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That Girl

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Airs. Sa Vira Qaston sat, knittillg, in her parlor. Il was not a ni-tdern piulur. uilh dniped dixiTs, eerii window ctnrratni, cnibroldered screeng and quaim china; bul an old-fastli I jinrlnr, witli ( ¦uinbroiis niahogany and Iiair-cfoth furuitiirc: an open fin-plaee. Witíi brasa aiiilirons :nul crossstick, and window Suarteá nt 9tiff irreeii paper. liulJIrs. (.ast.m would haVe been amaed If yon had tcild hor tTiat thére eoiflo! be anything handsonicr in parlor faroishing than orthodox hair-olotb. To lier it was unquestionably the, Üiiug, and she was never more sattoiled than wlien her ca pable hands eould find nothing more to do in tbe vny ot housework, and slio brought her señing In bere and sai down. She was a good w o man, who nieant to do her duty auJbeal peuce uithuil thoworlU; lint to-day tlici -e was a cToud on lier usnally serené 6'row. " Take boardere'.' sjic inurmured to herBelf, drawingout lier seiiin-needle and layi"g It thoughu'ully across her lips, as she Bwayed bacK and forth i o the low rocker. "I never did, and never thotlght I should; but perbapa 1 would like t for a little chance, lírother Ben. writesthat it's a Mr. Walcott, who is out of bealth, and hUwlfe, cliild and daughter. That daughter is what 1 object to. Isynipathize illi sick and suffering jieople. and haveahviiys been called a master-liíind t doctoring up ailing lolks witli herbs and a little comferting notiona o' mine. Í don't object to hiin. The wife isn't a bit stuck np, Ben. says, thotigb thev'ra wtll-to-do people ; anti í'm fond of cliildren. ]Jut a yóung lady, with her pert uoiions, niakint; t'un of everything that is old-fa.sliioned and respectnbk', and witli six tnckcd gkirts and ruflli il lixings in the Wash avel-y week, I nover cotild abide. In tact, if it wiisn't for that ;irl I'd take 'em." Aller awliilc, tliu rose ai.d went through tbe bouse, lookinr obaertañlly ibout her. "J k'pose itwouid look soit of pleasant to city tolks, alter the heat and dnst of the tpwn,'' she eaid. " If su, I lon't it's iny dity to keep itaway fiom "ein," Thcy were mostly low, widc rooms, exquisitely clean and comfortahle, jierfcctly quiet, and looking out iipon ricii, green ma, rows of current bushes and lowboujrhcd ajule-trees. A fut oataii.l (-.. irhii,. kitli'ns fiUed the Beat of b cliintz-covorcd focking chair; a curly brown dug lay on Uie widc, blue door atoue, winkinir slcepily at the llics; a canary liung in the porcfi: bot thougli there WiUsa muu's strawliat in a biL min chair in thedoor-yard, Mrs. G'.iston was alone in the pleasant ulil faini house. "I'U let Korcst decide." slic saidatlast. Pretty soon, a cheery wliistlc sprang up amongr the apple-trtes, aírii a young man, in his 8birt-sreeTv, witli a rake over bis sboulder, camc up idly bi twucn the rows of cun;mt Ijiishes. "Hay 's sjl made and in. mother. Tomorrow I'U take hold of that trans-rlantilinr. 11.He had ajiumlsomcbrowuiacc, a pnir of frank blue eyi, a pleasant, cheery voice, and you coulu safely have sworn that he was his widowed motbqr's idol. "Forest, you teil me whnt to do. Sliall I take thosc city folks to board or not V iMrs. Gaston spoke with emphasis. Forest laoghed, showed a Bet of white teeth, and an engaglllg dlmple in one bronzod check. " Do just as you're a inind to, inotlu-r," proeeeding to cool hi.s heuted head by arenchiug liis curly hairwitb glitteri iig cold water, frorn the veil at the door. It dripprd in show cis upon the green grass. "I tbink I would if t wasn't for tliatgirl, Forest. Girls are so full of airs- city girls, I mean. "Perhaps she won't bc very bad. Just bi-inj: inu utowel- wont you, 'mot her :' " "I think I'll take 'eni,'" slie said, attcr a moment, back with the towel. "Somehow k Bees ns il' I'd bclter." "Wcll, be sureyou ret good help. they'Il nmke Iolsoi uurU," reitrarïteü ffnoet, ailic walk cd oir. Asappeared. be was nally jnditlcicnl in tlie matter. All the spiioí he had been planning to go to Nantasket during the coming tuouth, aiul wonld KMUl be gane. [ Mi niotlier ehosc to rereive these penple and stay at home, nsleail pf golng on a visit to liis grandlather, on thu adjacent farm, as pferiousiy arranged, he did not care. That evening camo another letter f rom brothcr Bon. "Dicau Sauica Told my friends you'd take theni. and thoy aru OTmnig right (long. 'l'ry Lu ïiuiM' np the '.Siniiie; he' very ijoorly. II is nil'e i a. gooU litilc soul, but she don't know aQTtDuls about aickncss. Ilc-ndie is a niee lillle boy, and you wifl like Ainy. l'll tryand run out by and by, but business very prewlng this suniuier." Well, I'll hayetobako, do np the wlndow curtains, and jiut clean sheets and slips on tho bed. Uien tlicy may come anv time," said JIrs. Gaston, atter a moment 8 thougbt. "LikcAmyy the daughter, I supposc. JJkcly. 1 actually dread that glrli I know ! i've .seen too inaiiy city young ladie.v. " Just then whecli ruriibled up and topped at the door. "SakeaaliveJ Uic stage!" ¦crii' Bé) and mil stepped a palé jrcntlrnian with a little boy in bis arma, and twoladies. Forest had gone ; Mrs. Gaston stood alone in the doorway. "Is this Mts. Gaston f We are the Walcotts. Your brotliur - " bciruri the pale gi-nt liman, breathles-h .pulling down Ilieliltle boy. "Come right in !" cried Mm. (aston. "You're all tuckered out. I'in glad to see yon ;il], thougli I wasn't quite readv," she confessett Üppingthe oats out of the chinU rocker, and placlng it. by the Open window of the sitling-room lor Mr. Walcott. It waant exactly the convcutioual waj of receivitifi boarders, Imi the tired peoph thpaght they nerer hiad ueard or seen anytiiiiijr more delhyhtfW. As for Mrs. (as ton, she entlrely forgot the objectionabli "girl." ílie only saw tour entte anc rátlter tired faces, and w:is tmmedlately in lier element miuhjtering to the needy She took the uats nul chjBters, and brought a pitchar of gparkling water, and a slice ol home made bread ftnd buttci tbr littli Henderson, made tin; litle cye. shinc. "Because rappdr isn't ready, and children can't walt when they are hungry,"she taid. She theu bustled away, aiul liad a bountiful meal on pie tubl'e in less tlian aa hour. As soon as supper was over, Mrs. Gaston sbowed her bomrden Into the parlor, and tlicn went up stairs to spread the beds with fresh sheets and pillou -slip. She was r&ther surprised to tind at the end of the hall three formidable tranka, wbere the di ver of the stage had deposltea tnem, after conducting hls passengere to the door. Suddenly the uaU-doói opened, and Forest put in a laughing faca. "What's these, mother? Are these what the you lady keep8 herwar paint in ? By (ieorge !'' liftinjr the handle ot one, " there ain'ta man in the country couU! back them ui those stairs." "Idon't know wliat's to bodene," said Mis. Gaston, helplessly. Let them m, for the present. Foresi." Tliis matter waseastly ndjnsted by a sugge8tion fi'om Mr. Walcott. "Well, niother," said Forest tl i ut even i ir. haring Jhst returned frotn the vlllage, "have you round thayoung lady very formldablef I couldn't get hack to take a I!1!' at her." "liless ugl I eouldllt teil b'oW slie looks, to save my lile !" replied .Mrs. Gaston; 'Tve been in sucha gtir ever si nee they eanic. But about those tiuuks, Forest. Mis. Walcott says the heaviest one is full of books, aad can be left anywbere cm the L'iciund Hoor. Theothers were lighter, and I got grandpa'a man to takc them up. To thlnk of .their lugging half a ton of books about with them P ; Forest's bright face suddcnly grew lu'minous. ''Perbapg the young lady wean Rreen filasses and is studyirifr medicine !" he laUKbed. 'l'lien, seriooaly, and rapping the talile sniarlly uithhis kiiilc-liHiiille. as he ate a late supper : "Pil bet thcy are th; rlght kind.'' ¦¦ es," ad Mis. (aston, looking pleased. ¦- I fVirgot, yon were fond of books, too." ín spite of serious charles laid uponherself, Mrs. Gaston slept ]ast her usual hour, and rose in a burry Of course she was not yet provided with any domestic help, iind liad comineiiced her prepurations fQr somewbat hurried and worried, when the kitchen door swung open and a little figure in a neat print dress and a large giugbam apron entered the room. "ít seenis tliat we carne upon yon unexpectedly. Mis. Gaston, and yon are unprovided with help," said Amy Walcott, "80 yon must let me help you to get breakfaat. I ain used to all kinds of liousework, what sha 11 I do lirst?" "Well," said Mrs. Gaston, more amazed tlian she coold show, "theie's everythinjr to do - coftee to boil, biscuit to inake, ham and eggs to fiy, potatoes to put on, buckwheat - " I will make the biscuit," said Aniy, rolling up her sleeves deltly, and exposing two pretty arma, "ifyou'll plen9e tell me where ilie flpur and baiinjr-powder and jiansare. And then l'll fry the eggï,"she added. sifting Üour handily. "I ahvays make snur milk bisouit ; perhaps you don't know any t hing about those, Bogeested Mis. Gaston. ¦I K'iess I can manage tliem ; l'vestndied eheinistry a little," replied Amy, Studied eliemistry to team how to pook ! Mrs. Gaston looked bewildered. but commenced cutting ham, and then turned togo to the barn for fresh eggs. "Let me go !" críed Ani}-, clapping ner pan of biseláis Into the oven. "I baven't found any hens' eggS gince 1 vas a lit'le girl." And .she ran away, "as f she Was ten veáis oíd," Mrs. Gaston said aflerward. "Hasyour help come, mother V" asked Forest, coming in with a pail of water. 'There's the nicest sort of a little wotnan out m tlie uarn, ni)nuui iieu s oggs"Why, Forest, [t's Miss Walcotn Sinmade the coffee and biscuits - " The duor opened and Amy carne in, her apron held up, her face, of dimpled snow and roses, suíuing. ' Spleudid luck!" she laiifíhed. 'Tve loimd thiiteen - just a bakei's Uo.en." Forest looked, und theu and Hiere fell in love. lie couldn't helj) it, he told his mother, if Amy Walcott had been the (neen ol Euglaod. "l'U lry them and Jay the 'table, Mrs. (laston; and then run up-stairs and dress Hendie," aafd Amy. "I have tlie whole care of liini. mamma's health is so pooi and papa no needs her attentiun lately.' Then: " You needu't fry buckwheats lor us, Mrs. Qastou; there'U be plenty of breaklasl without. J.ut l'll pilt on a.iittleof thisoatmeal for papa, if you please. He is very fond ofit, and it isn't muchtrouble to cook any time, is t V" "Kless yiu I no, ehil('.! And the breakfast's ready like magie." The biscuits (made by chemistry, Mrs. Gaston avowed, with awe) turned out perFectlon; and the oatmeal and creamy milk iiiniished Mr. Walcott was suih a satisfactory breakfasl that he secmed heurtened up wonderrully at once. Before dinner the stout daaghter of a neighbor carne inlo Mis. íaslon's kitchen nd set her inind at rest as to the labor to Sfi iHiformed. Slic was alileto niake her boarders Teel at liome and entirely eomforüible, and in return they seemed to take pains to make tlirui-elves exquisitely agreeable. Bit it was only the ordinary result of lood breeilint; which made the Walcotts so igreeable t" hm (astons - the constant un-ellislniess and jfèntle consideration of Othera which navët fa il (o please the uiostunreflned. lint the Gastons were not unrefined. If Mrs. Gaston occasionally made a grammatieal error, it was due greatly to that lmbit of conversation with uneöncated people about her. Her son had a more than or dinary good education, and, with agricultural tastes, a passlon for books. He had long exhausted the better part of the tmvu library, and, like üliver Twist, was hungry ¦' for more." Mi'. Walcott gave bis permission to use the ininkful of books he had bronght, as if they were his own, and sent Aniy to display them to him; while .Mrs. Waimit 'ave him her sympathy and admiration ecjually. "Such asplendid young Saxon !" sa'idshe laughing, to her busbond. "Just the one lor Amy." It was certainly very suggestive of somethiugof thU kind that Forest gaTa up bii sea-shore tri, and read, and drovc, aiul played chess with Miss Amy.during all tlie long snmmer. Asi have said, the Gastons were neither unrilined nor uueducated, but they did lack the liberal culture of art and modern literatnre. The VValcotts opened to t In m a delihtful world, which did not end in Amy renovating the glootny parlor with uraeelul ilrapery, art panels, statuettes and gein ]iictures. She grew aa dear to Poresfa mother as to himself- indeed, she always deelared she loved her first and, when nm years of loving consummated in marriage, Mi-. Gaston had no prejudice agalnil the alterations made in thcold house at the suggesi ion 's of Forest's wife. She gave her preference to bamboo aud velvet in the ing of the new parlors aml willingly sh consigned the bluck liair-cloth to n spare room, and with aporch líete, a bay-wimlow there, and half-bidden In the mosl plctur esquu, as well as the happiest of homes. bcfore Ik; canie t" the weddiog Brotner Ben, still deep in city traite. htt written to Inqaire M how Sabra liked th Walootta." V " Exceedingly ! " slie answered. "Am thatgirl has been the Messing of iny lite1'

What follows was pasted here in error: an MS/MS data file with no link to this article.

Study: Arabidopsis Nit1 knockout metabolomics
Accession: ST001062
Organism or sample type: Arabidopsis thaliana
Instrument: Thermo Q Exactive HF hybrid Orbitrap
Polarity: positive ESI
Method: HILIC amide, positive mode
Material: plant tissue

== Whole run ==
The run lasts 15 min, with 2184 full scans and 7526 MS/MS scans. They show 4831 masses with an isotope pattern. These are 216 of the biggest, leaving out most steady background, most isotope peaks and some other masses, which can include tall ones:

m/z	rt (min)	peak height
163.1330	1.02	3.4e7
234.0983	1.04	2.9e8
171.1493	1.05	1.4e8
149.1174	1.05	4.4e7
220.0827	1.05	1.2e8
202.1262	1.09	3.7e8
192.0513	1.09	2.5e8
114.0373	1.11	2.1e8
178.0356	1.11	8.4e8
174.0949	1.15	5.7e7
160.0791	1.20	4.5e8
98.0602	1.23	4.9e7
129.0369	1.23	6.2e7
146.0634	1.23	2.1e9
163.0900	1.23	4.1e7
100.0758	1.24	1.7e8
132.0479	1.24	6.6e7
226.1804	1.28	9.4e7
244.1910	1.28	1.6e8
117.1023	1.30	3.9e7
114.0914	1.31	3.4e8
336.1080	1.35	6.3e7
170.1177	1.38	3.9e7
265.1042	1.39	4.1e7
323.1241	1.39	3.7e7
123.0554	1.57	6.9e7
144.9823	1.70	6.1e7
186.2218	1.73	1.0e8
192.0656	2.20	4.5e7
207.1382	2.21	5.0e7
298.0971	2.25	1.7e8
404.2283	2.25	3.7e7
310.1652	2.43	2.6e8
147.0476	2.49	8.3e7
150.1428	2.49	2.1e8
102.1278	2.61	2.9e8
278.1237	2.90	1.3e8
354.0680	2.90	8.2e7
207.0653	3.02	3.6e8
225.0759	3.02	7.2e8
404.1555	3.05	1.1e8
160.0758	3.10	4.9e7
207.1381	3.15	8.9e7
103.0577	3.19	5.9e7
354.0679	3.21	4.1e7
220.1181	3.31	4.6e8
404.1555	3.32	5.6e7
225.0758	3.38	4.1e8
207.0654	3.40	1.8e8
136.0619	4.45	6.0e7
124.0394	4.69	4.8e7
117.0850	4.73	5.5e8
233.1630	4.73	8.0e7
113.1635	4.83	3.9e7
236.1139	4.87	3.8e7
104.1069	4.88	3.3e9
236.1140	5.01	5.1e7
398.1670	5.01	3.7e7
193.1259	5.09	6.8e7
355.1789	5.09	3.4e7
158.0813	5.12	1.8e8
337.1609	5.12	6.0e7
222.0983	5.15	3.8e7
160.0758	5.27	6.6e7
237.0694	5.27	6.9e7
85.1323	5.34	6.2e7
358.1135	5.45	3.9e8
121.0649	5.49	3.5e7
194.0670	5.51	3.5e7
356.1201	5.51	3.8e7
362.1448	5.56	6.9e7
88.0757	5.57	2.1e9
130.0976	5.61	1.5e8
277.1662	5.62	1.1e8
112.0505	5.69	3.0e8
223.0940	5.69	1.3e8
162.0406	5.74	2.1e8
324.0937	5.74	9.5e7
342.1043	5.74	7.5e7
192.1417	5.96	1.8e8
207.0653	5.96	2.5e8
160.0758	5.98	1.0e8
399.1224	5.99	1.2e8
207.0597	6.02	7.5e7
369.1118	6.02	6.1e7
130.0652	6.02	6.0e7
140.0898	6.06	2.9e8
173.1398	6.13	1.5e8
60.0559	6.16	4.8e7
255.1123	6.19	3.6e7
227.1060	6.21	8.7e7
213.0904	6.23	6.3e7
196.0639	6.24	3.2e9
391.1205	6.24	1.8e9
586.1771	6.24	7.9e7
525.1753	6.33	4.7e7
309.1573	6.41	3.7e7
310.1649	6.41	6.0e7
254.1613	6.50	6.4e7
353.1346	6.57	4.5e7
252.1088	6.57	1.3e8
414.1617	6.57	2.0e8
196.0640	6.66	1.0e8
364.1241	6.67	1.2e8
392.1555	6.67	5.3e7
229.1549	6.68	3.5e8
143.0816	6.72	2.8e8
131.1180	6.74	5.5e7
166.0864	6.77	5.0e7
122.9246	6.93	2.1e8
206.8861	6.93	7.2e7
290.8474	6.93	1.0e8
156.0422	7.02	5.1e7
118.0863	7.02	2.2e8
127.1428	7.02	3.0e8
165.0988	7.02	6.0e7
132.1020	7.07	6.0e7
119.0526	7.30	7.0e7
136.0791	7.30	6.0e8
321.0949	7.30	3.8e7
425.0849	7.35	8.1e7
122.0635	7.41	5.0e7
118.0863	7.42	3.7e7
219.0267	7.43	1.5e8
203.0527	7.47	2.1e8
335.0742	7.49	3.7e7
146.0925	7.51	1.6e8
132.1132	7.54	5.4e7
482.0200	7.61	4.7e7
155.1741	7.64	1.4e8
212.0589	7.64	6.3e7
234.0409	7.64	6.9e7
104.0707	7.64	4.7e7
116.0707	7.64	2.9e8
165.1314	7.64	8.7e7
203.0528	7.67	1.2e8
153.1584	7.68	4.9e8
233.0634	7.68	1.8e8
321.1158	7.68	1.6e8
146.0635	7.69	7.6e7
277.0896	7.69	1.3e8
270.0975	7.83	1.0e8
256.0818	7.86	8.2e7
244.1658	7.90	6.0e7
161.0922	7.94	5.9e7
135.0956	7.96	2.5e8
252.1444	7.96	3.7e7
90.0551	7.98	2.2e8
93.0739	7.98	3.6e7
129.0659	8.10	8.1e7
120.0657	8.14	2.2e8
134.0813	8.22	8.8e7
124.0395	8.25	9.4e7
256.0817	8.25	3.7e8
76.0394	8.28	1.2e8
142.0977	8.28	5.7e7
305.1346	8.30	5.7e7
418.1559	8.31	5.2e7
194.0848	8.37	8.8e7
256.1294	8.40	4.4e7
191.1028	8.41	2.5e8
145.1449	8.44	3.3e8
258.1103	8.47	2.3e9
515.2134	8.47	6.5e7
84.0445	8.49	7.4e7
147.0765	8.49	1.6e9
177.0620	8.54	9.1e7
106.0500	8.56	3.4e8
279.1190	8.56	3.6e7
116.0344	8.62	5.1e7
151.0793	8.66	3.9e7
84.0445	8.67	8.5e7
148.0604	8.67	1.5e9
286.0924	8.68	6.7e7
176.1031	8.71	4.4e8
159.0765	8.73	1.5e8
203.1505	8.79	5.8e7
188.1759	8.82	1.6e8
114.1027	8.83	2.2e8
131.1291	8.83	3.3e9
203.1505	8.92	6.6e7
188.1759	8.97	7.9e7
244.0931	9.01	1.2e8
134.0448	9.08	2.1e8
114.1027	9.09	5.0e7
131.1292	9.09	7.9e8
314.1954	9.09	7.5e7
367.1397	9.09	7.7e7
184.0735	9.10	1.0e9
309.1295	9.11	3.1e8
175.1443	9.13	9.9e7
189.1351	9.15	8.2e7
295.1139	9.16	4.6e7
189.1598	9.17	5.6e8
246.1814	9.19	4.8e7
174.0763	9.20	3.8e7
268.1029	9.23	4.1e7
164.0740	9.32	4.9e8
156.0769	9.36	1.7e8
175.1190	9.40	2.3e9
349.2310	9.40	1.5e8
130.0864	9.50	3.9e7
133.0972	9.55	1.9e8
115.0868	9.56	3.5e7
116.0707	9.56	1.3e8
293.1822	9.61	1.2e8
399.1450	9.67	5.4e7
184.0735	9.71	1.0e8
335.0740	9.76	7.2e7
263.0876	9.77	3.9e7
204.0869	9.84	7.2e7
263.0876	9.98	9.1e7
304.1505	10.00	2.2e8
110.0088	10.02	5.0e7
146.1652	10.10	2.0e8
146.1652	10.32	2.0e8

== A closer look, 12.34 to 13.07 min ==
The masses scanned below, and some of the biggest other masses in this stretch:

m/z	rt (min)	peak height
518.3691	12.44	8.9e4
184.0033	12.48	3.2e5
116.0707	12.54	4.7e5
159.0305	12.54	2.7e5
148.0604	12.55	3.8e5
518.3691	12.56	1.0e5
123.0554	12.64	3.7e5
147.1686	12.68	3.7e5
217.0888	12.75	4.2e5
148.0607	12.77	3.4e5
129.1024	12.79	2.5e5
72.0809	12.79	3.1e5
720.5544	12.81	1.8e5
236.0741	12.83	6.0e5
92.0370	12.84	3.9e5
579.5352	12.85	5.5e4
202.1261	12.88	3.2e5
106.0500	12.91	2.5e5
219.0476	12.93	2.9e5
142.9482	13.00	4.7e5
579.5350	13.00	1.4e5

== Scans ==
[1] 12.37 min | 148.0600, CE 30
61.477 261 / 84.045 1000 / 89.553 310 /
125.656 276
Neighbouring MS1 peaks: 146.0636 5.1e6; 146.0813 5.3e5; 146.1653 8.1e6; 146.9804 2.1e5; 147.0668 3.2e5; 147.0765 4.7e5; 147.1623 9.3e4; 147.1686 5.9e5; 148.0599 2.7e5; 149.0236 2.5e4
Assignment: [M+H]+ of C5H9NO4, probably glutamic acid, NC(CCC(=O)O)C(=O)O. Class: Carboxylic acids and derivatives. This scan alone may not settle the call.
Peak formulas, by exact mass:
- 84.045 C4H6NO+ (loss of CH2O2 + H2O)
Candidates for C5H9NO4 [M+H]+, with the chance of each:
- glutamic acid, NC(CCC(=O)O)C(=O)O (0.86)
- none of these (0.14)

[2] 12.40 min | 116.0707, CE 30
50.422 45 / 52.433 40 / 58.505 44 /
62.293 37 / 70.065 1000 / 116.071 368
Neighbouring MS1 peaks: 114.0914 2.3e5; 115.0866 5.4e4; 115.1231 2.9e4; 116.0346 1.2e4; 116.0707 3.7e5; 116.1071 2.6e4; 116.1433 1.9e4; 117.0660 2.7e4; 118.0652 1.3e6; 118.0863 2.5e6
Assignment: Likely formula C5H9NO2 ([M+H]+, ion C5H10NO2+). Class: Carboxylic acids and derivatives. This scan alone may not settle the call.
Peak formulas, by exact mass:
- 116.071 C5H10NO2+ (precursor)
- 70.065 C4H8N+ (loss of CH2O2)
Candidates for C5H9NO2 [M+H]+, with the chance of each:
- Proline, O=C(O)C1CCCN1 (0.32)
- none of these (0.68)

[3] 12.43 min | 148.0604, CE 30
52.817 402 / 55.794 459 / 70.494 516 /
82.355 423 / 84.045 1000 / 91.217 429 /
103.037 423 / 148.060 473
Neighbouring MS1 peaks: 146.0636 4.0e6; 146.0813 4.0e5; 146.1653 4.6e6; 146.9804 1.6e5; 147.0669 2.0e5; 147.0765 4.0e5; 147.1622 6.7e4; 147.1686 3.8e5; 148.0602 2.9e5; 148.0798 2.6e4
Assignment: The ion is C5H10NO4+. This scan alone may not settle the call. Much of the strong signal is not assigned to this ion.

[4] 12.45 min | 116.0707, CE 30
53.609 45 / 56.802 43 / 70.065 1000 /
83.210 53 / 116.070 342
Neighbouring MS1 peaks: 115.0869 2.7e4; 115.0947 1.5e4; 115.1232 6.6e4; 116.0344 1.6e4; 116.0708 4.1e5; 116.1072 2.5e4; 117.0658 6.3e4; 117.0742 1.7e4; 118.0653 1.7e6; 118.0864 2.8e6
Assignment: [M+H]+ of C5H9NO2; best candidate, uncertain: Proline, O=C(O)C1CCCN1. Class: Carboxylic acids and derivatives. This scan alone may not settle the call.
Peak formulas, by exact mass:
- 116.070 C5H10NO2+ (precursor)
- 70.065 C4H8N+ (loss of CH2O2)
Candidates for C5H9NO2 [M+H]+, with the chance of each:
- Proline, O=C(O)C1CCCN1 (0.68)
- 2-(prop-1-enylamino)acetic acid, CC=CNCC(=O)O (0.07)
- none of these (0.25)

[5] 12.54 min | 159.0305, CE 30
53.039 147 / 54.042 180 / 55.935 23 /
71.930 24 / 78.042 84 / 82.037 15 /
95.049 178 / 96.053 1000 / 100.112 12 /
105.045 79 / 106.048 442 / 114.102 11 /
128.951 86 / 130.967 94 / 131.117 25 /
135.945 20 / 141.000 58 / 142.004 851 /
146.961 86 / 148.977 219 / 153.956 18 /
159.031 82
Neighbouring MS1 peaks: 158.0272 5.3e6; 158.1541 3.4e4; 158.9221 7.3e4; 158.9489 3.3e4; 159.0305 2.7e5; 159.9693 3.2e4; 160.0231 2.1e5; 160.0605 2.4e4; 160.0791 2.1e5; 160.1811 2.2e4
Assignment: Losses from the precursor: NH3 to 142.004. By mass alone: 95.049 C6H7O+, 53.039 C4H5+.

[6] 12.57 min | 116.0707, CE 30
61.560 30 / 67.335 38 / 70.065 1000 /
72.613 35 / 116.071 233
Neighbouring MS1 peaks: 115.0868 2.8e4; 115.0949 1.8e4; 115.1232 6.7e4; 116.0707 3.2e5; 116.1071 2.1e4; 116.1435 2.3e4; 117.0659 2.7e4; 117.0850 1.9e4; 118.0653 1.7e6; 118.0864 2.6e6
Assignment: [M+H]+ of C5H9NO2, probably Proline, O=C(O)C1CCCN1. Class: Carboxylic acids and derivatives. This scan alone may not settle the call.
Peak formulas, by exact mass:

Ann Arbor Courier